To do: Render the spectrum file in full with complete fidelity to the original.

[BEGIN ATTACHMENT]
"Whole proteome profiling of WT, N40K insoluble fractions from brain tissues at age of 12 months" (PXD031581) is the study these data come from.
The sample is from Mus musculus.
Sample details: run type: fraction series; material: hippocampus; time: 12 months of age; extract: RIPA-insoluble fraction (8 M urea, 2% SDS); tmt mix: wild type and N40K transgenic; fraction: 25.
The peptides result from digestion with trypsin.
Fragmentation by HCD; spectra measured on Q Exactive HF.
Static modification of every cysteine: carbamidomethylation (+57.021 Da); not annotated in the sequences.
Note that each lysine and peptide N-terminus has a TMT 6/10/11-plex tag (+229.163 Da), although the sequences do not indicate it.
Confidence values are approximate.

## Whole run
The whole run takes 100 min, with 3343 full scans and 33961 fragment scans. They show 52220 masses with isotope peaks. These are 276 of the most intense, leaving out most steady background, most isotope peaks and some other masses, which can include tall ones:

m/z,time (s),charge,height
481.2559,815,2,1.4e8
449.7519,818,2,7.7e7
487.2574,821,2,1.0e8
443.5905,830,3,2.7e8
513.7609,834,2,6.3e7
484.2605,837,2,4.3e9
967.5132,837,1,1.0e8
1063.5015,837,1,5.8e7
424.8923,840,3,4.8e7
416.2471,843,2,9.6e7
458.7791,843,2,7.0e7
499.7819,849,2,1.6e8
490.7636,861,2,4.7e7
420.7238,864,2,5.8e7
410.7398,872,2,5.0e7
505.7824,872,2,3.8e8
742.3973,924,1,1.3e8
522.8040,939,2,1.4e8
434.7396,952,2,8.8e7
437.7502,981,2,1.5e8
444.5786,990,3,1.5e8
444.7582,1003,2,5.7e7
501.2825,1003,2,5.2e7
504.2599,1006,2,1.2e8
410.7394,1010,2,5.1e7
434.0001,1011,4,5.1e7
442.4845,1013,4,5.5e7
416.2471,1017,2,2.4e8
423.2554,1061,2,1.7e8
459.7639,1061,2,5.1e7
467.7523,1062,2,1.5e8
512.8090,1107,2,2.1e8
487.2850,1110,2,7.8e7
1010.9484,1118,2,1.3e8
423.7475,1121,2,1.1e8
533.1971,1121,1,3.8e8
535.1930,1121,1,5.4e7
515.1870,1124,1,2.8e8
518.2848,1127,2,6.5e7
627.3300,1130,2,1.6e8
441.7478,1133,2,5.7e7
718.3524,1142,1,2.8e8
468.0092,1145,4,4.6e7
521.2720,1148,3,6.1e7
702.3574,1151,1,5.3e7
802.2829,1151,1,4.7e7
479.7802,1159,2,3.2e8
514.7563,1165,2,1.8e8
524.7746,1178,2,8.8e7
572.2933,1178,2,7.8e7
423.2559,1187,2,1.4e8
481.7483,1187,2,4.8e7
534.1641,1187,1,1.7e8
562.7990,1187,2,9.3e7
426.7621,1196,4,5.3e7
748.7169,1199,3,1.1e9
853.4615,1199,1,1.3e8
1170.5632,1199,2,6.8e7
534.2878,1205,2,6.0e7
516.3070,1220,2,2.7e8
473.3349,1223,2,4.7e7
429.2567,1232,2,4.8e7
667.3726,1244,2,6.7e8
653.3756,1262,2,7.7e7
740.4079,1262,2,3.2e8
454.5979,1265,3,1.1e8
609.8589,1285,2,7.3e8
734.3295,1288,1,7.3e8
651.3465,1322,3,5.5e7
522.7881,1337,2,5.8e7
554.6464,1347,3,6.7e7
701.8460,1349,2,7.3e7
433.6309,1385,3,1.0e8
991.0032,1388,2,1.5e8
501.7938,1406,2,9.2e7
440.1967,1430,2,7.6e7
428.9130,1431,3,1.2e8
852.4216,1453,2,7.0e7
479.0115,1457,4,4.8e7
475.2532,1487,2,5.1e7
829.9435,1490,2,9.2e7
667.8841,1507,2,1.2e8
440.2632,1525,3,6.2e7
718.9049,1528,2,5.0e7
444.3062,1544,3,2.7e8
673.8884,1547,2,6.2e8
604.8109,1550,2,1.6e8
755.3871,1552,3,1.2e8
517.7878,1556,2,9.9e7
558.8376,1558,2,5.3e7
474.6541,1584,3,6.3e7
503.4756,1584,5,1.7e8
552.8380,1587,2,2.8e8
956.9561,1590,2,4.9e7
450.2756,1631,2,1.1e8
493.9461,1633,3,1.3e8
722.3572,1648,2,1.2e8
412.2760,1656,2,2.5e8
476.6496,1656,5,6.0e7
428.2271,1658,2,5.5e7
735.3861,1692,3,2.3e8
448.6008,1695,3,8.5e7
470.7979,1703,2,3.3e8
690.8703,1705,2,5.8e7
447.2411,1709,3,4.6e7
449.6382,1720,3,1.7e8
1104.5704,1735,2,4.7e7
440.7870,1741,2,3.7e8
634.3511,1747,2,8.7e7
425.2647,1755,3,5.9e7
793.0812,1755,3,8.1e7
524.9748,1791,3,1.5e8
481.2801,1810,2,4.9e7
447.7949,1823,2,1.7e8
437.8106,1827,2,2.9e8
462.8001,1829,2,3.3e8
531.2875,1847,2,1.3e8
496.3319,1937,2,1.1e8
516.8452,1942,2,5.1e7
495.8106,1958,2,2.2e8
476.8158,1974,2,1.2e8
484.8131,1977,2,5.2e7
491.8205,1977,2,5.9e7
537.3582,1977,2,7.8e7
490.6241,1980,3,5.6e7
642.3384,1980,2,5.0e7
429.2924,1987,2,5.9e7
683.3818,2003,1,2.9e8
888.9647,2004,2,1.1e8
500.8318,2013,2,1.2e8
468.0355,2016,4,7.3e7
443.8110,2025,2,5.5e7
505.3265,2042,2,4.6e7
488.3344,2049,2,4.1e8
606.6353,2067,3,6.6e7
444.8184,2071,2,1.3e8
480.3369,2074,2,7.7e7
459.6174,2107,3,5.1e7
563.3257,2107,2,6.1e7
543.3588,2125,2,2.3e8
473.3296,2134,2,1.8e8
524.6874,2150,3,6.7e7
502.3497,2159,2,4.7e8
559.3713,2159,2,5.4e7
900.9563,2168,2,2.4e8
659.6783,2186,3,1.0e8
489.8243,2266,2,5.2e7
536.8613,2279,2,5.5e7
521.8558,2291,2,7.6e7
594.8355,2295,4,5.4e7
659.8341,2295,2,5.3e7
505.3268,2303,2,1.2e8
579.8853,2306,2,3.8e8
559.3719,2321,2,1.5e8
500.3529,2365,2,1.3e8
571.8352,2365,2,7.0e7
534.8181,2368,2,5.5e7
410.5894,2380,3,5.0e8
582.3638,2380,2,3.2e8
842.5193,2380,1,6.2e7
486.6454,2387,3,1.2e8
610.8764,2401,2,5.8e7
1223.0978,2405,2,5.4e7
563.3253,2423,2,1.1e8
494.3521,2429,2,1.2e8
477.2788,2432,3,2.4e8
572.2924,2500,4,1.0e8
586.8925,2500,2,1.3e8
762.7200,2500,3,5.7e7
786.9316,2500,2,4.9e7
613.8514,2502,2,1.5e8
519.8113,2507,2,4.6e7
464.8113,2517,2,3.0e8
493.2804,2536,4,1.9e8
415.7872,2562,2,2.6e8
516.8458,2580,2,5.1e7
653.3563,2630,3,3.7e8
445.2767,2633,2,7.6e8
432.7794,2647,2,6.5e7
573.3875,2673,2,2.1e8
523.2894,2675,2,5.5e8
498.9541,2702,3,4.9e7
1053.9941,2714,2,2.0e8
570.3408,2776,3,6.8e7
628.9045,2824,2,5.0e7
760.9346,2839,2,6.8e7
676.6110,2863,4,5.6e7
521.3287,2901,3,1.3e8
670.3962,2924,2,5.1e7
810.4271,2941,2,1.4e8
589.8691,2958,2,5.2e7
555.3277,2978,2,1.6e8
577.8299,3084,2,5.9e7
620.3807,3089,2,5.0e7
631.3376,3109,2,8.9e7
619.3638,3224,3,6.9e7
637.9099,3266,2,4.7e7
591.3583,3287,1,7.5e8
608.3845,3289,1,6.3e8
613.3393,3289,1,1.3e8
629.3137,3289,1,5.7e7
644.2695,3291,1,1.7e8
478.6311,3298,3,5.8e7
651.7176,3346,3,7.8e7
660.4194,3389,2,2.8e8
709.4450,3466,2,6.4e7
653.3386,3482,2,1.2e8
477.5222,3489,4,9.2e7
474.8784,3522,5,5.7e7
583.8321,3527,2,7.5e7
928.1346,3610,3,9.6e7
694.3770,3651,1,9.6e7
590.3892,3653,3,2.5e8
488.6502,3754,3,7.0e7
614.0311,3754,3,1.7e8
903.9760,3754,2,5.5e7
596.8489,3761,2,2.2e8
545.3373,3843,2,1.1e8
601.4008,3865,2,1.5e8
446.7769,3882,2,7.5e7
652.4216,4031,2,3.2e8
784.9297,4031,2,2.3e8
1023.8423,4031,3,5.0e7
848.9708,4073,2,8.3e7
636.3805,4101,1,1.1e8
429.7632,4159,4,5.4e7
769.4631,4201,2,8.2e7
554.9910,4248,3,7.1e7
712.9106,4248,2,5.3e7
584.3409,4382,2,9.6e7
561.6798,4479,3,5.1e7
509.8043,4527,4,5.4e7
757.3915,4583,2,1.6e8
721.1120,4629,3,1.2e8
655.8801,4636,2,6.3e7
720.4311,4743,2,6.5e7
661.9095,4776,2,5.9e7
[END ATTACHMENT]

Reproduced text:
"Whole proteome profiling of WT, N40K insoluble fractions from brain tissues at age of 12 months" (PXD031581) is the study these data come from.
The sample is from Mus musculus.
Sample details: run type: fraction series; material: hippocampus; time: 12 months of age; extract: RIPA-insoluble fraction (8 M urea, 2% SDS); tmt mix: wild type and N40K transgenic; fraction: 25.
The peptides result from digestion with trypsin.
Fragmentation by HCD; spectra measured on Q Exactive HF.
Static modification of every cysteine: carbamidomethylation (+57.021 Da); not annotated in the sequences.
Note that each lysine and peptide N-terminus has a TMT 6/10/11-plex tag (+229.163 Da), although the sequences do not indicate it.
Confidence values are approximate.

## Whole run
The whole run takes 100 min, with 3343 full scans and 33961 fragment scans. They show 52220 masses with isotope peaks. These are 276 of the most intense, leaving out most steady background, most isotope peaks and some other masses, which can include tall ones:

m/z,time (s),charge,height
481.2559,815,2,1.4e8
449.7519,818,2,7.7e7
487.2574,821,2,1.0e8
443.5905,830,3,2.7e8
513.7609,834,2,6.3e7
484.2605,837,2,4.3e9
967.5132,837,1,1.0e8
1063.5015,837,1,5.8e7
424.8923,840,3,4.8e7
416.2471,843,2,9.6e7
458.7791,843,2,7.0e7
499.7819,849,2,1.6e8
490.7636,861,2,4.7e7
420.7238,864,2,5.8e7
410.7398,872,2,5.0e7
505.7824,872,2,3.8e8
742.3973,924,1,1.3e8
522.8040,939,2,1.4e8
434.7396,952,2,8.8e7
437.7502,981,2,1.5e8
444.5786,990,3,1.5e8
444.7582,1003,2,5.7e7
501.2825,1003,2,5.2e7
504.2599,1006,2,1.2e8
410.7394,1010,2,5.1e7
434.0001,1011,4,5.1e7
442.4845,1013,4,5.5e7
416.2471,1017,2,2.4e8
423.2554,1061,2,1.7e8
459.7639,1061,2,5.1e7
467.7523,1062,2,1.5e8
512.8090,1107,2,2.1e8
487.2850,1110,2,7.8e7
1010.9484,1118,2,1.3e8
423.7475,1121,2,1.1e8
533.1971,1121,1,3.8e8
535.1930,1121,1,5.4e7
515.1870,1124,1,2.8e8
518.2848,1127,2,6.5e7
627.3300,1130,2,1.6e8
441.7478,1133,2,5.7e7
718.3524,1142,1,2.8e8
468.0092,1145,4,4.6e7
521.2720,1148,3,6.1e7
702.3574,1151,1,5.3e7
802.2829,1151,1,4.7e7
479.7802,1159,2,3.2e8
514.7563,1165,2,1.8e8
524.7746,1178,2,8.8e7
572.2933,1178,2,7.8e7
423.2559,1187,2,1.4e8
481.7483,1187,2,4.8e7
534.1641,1187,1,1.7e8
562.7990,1187,2,9.3e7
426.7621,1196,4,5.3e7
748.7169,1199,3,1.1e9
853.4615,1199,1,1.3e8
1170.5632,1199,2,6.8e7
534.2878,1205,2,6.0e7
516.3070,1220,2,2.7e8
473.3349,1223,2,4.7e7
429.2567,1232,2,4.8e7
667.3726,1244,2,6.7e8
653.3756,1262,2,7.7e7
740.4079,1262,2,3.2e8
454.5979,1265,3,1.1e8
609.8589,1285,2,7.3e8
734.3295,1288,1,7.3e8
651.3465,1322,3,5.5e7
522.7881,1337,2,5.8e7
554.6464,1347,3,6.7e7
701.8460,1349,2,7.3e7
433.6309,1385,3,1.0e8
991.0032,1388,2,1.5e8
501.7938,1406,2,9.2e7
440.1967,1430,2,7.6e7
428.9130,1431,3,1.2e8
852.4216,1453,2,7.0e7
479.0115,1457,4,4.8e7
475.2532,1487,2,5.1e7
829.9435,1490,2,9.2e7
667.8841,1507,2,1.2e8
440.2632,1525,3,6.2e7
718.9049,1528,2,5.0e7
444.3062,1544,3,2.7e8
673.8884,1547,2,6.2e8
604.8109,1550,2,1.6e8
755.3871,1552,3,1.2e8
517.7878,1556,2,9.9e7
558.8376,1558,2,5.3e7
474.6541,1584,3,6.3e7
503.4756,1584,5,1.7e8
552.8380,1587,2,2.8e8
956.9561,1590,2,4.9e7
450.2756,1631,2,1.1e8
493.9461,1633,3,1.3e8
722.3572,1648,2,1.2e8
412.2760,1656,2,2.5e8
476.6496,1656,5,6.0e7
428.2271,1658,2,5.5e7
735.3861,1692,3,2.3e8
448.6008,1695,3,8.5e7
470.7979,1703,2,3.3e8
690.8703,1705,2,5.8e7
447.2411,1709,3,4.6e7
449.6382,1720,3,1.7e8
1104.5704,1735,2,4.7e7
440.7870,1741,2,3.7e8
634.3511,1747,2,8.7e7
425.2647,1755,3,5.9e7
793.0812,1755,3,8.1e7
524.9748,1791,3,1.5e8
481.2801,1810,2,4.9e7
447.7949,1823,2,1.7e8
437.8106,1827,2,2.9e8
462.8001,1829,2,3.3e8
531.2875,1847,2,1.3e8
496.3319,1937,2,1.1e8
516.8452,1942,2,5.1e7
495.8106,1958,2,2.2e8
476.8158,1974,2,1.2e8
484.8131,1977,2,5.2e7
491.8205,1977,2,5.9e7
537.3582,1977,2,7.8e7
490.6241,1980,3,5.6e7
642.3384,1980,2,5.0e7
429.2924,1987,2,5.9e7
683.3818,2003,1,2.9e8
888.9647,2004,2,1.1e8
500.8318,2013,2,1.2e8
468.0355,2016,4,7.3e7
443.8110,2025,2,5.5e7
505.3265,2042,2,4.6e7
488.3344,2049,2,4.1e8
606.6353,2067,3,6.6e7
444.8184,2071,2,1.3e8
480.3369,2074,2,7.7e7
459.6174,2107,3,5.1e7
563.3257,2107,2,6.1e7
543.3588,2125,2,2.3e8
473.3296,2134,2,1.8e8
524.6874,2150,3,6.7e7
502.3497,2159,2,4.7e8
559.3713,2159,2,5.4e7
900.9563,2168,2,2.4e8
659.6783,2186,3,1.0e8
489.8243,2266,2,5.2e7
536.8613,2279,2,5.5e7
521.8558,2291,2,7.6e7
594.8355,2295,4,5.4e7
659.8341,2295,2,5.3e7
505.3268,2303,2,1.2e8
579.8853,2306,2,3.8e8
559.3719,2321,2,1.5e8
500.3529,2365,2,1.3e8
571.8352,2365,2,7.0e7
534.8181,2368,2,5.5e7
410.5894,2380,3,5.0e8
582.3638,2380,2,3.2e8
842.5193,2380,1,6.2e7
486.6454,2387,3,1.2e8
610.8764,2401,2,5.8e7
1223.0978,2405,2,5.4e7
563.3253,2423,2,1.1e8
494.3521,2429,2,1.2e8
477.2788,2432,3,2.4e8
572.2924,2500,4,1.0e8
586.8925,2500,2,1.3e8
762.7200,2500,3,5.7e7
786.9316,2500,2,4.9e7
613.8514,2502,2,1.5e8
519.8113,2507,2,4.6e7
464.8113,2517,2,3.0e8
493.2804,2536,4,1.9e8
415.7872,2562,2,2.6e8
516.8458,2580,2,5.1e7
653.3563,2630,3,3.7e8
445.2767,2633,2,7.6e8
432.7794,2647,2,6.5e7
573.3875,2673,2,2.1e8
523.2894,2675,2,5.5e8
498.9541,2702,3,4.9e7
1053.9941,2714,2,2.0e8
570.3408,2776,3,6.8e7
628.9045,2824,2,5.0e7
760.9346,2839,2,6.8e7
676.6110,2863,4,5.6e7
521.3287,2901,3,1.3e8
670.3962,2924,2,5.1e7
810.4271,2941,2,1.4e8
589.8691,2958,2,5.2e7
555.3277,2978,2,1.6e8
577.8299,3084,2,5.9e7
620.3807,3089,2,5.0e7
631.3376,3109,2,8.9e7
619.3638,3224,3,6.9e7
637.9099,3266,2,4.7e7
591.3583,3287,1,7.5e8
608.3845,3289,1,6.3e8
613.3393,3289,1,1.3e8
629.3137,3289,1,5.7e7
644.2695,3291,1,1.7e8
478.6311,3298,3,5.8e7
651.7176,3346,3,7.8e7
660.4194,3389,2,2.8e8
709.4450,3466,2,6.4e7
653.3386,3482,2,1.2e8
477.5222,3489,4,9.2e7
474.8784,3522,5,5.7e7
583.8321,3527,2,7.5e7
928.1346,3610,3,9.6e7
694.3770,3651,1,9.6e7
590.3892,3653,3,2.5e8
488.6502,3754,3,7.0e7
614.0311,3754,3,1.7e8
903.9760,3754,2,5.5e7
596.8489,3761,2,2.2e8
545.3373,3843,2,1.1e8
601.4008,3865,2,1.5e8
446.7769,3882,2,7.5e7
652.4216,4031,2,3.2e8
784.9297,4031,2,2.3e8
1023.8423,4031,3,5.0e7
848.9708,4073,2,8.3e7
636.3805,4101,1,1.1e8
429.7632,4159,4,5.4e7
769.4631,4201,2,8.2e7
554.9910,4248,3,7.1e7
712.9106,4248,2,5.3e7
584.3409,4382,2,9.6e7
561.6798,4479,3,5.1e7
509.8043,4527,4,5.4e7
757.3915,4583,2,1.6e8
721.1120,4629,3,1.2e8
655.8801,4636,2,6.3e7
720.4311,4743,2,6.5e7
661.9095,4776,2,5.9e7